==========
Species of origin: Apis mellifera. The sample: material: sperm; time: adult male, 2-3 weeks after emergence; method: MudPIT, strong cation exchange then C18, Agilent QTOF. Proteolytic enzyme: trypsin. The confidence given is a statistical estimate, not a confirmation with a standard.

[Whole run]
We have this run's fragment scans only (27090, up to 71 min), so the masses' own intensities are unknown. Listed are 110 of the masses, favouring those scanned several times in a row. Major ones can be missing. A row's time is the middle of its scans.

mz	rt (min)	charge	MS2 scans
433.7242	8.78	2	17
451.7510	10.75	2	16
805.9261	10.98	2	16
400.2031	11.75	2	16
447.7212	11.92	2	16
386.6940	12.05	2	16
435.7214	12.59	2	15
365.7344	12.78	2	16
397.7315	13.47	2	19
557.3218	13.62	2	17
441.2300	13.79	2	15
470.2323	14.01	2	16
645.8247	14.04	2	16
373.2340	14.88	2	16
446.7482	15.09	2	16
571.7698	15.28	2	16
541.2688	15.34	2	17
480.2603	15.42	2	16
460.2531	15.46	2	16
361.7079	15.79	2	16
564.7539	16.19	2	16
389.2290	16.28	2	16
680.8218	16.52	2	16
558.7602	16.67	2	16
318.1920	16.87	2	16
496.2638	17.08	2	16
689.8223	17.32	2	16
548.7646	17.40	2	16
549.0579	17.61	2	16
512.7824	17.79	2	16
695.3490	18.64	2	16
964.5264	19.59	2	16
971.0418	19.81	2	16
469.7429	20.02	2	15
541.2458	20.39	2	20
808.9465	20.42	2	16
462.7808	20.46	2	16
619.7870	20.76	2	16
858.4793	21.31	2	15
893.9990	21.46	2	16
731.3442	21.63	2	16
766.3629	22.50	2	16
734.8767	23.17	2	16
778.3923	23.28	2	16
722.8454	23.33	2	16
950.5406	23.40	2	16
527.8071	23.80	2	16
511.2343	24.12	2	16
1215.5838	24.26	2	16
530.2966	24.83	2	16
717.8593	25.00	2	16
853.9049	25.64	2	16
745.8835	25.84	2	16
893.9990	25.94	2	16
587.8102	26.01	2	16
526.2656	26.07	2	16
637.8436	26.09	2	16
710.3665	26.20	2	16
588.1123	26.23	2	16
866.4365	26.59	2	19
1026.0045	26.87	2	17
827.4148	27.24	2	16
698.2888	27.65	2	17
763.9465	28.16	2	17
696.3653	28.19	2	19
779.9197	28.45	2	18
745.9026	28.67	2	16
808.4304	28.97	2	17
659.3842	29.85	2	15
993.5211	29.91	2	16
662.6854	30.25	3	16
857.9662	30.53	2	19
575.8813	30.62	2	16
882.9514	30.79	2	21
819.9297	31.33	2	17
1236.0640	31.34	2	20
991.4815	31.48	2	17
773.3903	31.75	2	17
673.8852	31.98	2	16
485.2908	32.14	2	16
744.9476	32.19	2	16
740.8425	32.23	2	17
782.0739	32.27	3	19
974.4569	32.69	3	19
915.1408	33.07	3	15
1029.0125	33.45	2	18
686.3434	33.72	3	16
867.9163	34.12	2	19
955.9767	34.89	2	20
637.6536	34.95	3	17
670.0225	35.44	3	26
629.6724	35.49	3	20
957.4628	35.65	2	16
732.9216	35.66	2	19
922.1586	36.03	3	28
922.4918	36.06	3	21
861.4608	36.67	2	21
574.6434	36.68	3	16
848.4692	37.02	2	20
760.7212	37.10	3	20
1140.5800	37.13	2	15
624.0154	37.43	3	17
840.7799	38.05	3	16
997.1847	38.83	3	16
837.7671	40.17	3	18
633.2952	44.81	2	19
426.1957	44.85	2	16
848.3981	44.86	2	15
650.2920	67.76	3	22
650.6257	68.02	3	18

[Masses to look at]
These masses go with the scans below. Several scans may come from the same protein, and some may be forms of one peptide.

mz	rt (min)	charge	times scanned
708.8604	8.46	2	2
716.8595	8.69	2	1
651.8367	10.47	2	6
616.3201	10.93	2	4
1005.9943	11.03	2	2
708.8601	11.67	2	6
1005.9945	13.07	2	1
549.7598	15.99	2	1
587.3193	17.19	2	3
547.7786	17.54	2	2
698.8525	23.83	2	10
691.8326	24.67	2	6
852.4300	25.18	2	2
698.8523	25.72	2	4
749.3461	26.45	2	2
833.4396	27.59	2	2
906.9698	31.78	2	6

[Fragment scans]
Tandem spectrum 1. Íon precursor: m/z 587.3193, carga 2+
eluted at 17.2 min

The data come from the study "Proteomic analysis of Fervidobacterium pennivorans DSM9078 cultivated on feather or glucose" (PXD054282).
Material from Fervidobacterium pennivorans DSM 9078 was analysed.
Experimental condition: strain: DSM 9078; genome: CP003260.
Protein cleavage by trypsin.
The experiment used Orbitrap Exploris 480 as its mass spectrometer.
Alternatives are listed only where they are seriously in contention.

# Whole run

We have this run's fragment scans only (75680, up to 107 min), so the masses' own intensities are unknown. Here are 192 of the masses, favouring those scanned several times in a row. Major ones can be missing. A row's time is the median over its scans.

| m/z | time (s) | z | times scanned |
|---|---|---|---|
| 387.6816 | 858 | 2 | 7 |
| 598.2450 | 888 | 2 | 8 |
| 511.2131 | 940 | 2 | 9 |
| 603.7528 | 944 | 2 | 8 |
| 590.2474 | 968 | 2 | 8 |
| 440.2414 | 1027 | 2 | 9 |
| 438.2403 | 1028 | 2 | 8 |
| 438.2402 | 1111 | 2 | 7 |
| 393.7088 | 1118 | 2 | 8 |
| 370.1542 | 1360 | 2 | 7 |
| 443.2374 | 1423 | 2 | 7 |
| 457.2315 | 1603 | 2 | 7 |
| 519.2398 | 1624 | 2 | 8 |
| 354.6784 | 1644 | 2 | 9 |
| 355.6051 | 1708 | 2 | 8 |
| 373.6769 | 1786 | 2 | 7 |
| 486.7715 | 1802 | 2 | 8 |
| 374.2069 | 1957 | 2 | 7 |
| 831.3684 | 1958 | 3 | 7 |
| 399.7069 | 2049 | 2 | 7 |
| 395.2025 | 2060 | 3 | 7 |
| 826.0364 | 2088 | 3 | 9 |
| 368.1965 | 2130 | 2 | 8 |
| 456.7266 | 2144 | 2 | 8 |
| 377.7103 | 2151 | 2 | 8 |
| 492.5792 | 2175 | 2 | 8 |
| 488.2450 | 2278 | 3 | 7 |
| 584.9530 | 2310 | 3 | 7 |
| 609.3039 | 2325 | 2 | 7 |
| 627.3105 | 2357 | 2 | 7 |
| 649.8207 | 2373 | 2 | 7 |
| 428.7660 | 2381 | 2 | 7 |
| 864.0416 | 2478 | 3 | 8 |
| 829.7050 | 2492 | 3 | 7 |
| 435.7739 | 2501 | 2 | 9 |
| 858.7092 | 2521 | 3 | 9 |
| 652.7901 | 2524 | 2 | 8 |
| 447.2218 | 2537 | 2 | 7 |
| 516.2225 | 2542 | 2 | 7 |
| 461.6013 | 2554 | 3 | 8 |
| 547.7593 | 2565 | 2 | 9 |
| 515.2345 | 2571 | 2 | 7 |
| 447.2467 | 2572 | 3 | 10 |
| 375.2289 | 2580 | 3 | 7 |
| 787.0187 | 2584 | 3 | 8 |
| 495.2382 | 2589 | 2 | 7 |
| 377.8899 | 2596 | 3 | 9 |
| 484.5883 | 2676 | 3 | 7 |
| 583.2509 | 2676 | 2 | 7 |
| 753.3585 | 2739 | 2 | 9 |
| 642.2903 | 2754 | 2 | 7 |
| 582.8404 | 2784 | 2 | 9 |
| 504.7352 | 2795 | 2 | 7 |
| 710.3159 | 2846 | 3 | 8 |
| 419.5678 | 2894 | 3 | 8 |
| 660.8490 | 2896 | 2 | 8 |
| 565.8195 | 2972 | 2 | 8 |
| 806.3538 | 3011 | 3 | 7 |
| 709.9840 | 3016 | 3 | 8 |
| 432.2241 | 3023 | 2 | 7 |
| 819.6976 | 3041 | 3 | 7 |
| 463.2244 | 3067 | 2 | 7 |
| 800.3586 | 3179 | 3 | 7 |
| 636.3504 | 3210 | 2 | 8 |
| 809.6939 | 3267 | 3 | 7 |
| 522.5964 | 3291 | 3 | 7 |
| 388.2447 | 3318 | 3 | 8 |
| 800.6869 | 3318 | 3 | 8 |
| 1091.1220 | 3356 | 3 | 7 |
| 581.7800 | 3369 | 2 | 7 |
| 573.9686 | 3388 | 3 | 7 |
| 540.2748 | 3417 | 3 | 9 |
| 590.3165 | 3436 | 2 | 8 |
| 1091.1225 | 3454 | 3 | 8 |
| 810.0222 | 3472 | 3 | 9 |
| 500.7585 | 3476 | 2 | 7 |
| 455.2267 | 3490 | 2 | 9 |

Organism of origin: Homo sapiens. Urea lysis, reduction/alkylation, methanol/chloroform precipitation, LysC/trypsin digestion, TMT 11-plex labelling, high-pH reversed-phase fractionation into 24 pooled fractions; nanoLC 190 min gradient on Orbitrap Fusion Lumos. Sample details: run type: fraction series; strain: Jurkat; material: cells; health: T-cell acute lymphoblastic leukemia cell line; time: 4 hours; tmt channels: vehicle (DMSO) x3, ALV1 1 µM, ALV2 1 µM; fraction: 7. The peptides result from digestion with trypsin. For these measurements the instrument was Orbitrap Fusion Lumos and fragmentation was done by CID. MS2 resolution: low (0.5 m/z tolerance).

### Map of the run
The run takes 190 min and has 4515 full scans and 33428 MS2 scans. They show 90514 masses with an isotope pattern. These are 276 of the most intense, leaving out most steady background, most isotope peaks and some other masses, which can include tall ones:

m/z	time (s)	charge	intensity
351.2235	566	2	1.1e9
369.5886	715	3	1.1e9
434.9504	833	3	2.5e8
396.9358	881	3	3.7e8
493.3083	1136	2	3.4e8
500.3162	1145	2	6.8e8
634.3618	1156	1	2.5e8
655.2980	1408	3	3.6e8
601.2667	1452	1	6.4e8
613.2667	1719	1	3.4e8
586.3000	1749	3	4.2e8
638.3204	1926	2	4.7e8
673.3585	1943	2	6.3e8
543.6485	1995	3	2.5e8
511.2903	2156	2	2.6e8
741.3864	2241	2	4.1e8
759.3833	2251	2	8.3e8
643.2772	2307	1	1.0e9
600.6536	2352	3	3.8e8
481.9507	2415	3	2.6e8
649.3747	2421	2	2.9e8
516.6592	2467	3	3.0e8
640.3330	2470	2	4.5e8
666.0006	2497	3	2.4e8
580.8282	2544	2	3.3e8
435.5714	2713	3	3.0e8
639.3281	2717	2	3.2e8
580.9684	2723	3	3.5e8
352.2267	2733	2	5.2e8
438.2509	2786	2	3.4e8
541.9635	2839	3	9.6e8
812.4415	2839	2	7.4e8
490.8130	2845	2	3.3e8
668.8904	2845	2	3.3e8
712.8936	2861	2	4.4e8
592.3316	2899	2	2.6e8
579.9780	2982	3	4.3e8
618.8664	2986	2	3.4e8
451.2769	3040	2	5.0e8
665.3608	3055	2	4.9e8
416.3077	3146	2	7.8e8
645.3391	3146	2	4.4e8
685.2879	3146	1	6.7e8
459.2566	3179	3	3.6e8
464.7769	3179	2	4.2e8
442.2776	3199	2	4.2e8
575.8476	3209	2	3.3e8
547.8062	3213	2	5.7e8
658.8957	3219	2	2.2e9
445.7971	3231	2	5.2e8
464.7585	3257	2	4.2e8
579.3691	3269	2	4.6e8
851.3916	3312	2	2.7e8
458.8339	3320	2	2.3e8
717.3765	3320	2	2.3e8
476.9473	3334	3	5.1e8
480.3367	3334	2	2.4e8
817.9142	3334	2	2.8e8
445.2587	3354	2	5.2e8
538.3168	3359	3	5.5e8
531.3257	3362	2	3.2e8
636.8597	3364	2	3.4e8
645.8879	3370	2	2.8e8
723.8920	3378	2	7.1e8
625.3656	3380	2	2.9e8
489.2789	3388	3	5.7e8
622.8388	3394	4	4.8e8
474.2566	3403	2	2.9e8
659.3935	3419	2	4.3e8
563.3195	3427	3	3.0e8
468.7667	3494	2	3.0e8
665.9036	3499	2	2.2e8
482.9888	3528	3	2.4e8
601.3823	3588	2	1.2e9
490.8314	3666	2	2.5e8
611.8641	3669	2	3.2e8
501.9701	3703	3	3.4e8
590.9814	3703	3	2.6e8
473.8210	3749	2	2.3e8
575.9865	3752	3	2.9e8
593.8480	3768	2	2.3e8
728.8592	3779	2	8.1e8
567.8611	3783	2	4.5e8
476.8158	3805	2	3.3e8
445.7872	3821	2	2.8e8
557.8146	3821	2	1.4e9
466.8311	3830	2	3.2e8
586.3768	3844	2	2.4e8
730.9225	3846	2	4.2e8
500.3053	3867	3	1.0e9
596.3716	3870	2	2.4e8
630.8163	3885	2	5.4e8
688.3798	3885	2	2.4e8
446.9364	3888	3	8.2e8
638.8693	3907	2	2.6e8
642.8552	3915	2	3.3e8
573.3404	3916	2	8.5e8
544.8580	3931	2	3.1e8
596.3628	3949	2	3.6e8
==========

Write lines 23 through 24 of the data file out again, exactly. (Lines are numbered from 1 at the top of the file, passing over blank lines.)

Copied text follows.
460.2531	15.46	2	16
361.7079	15.79	2	16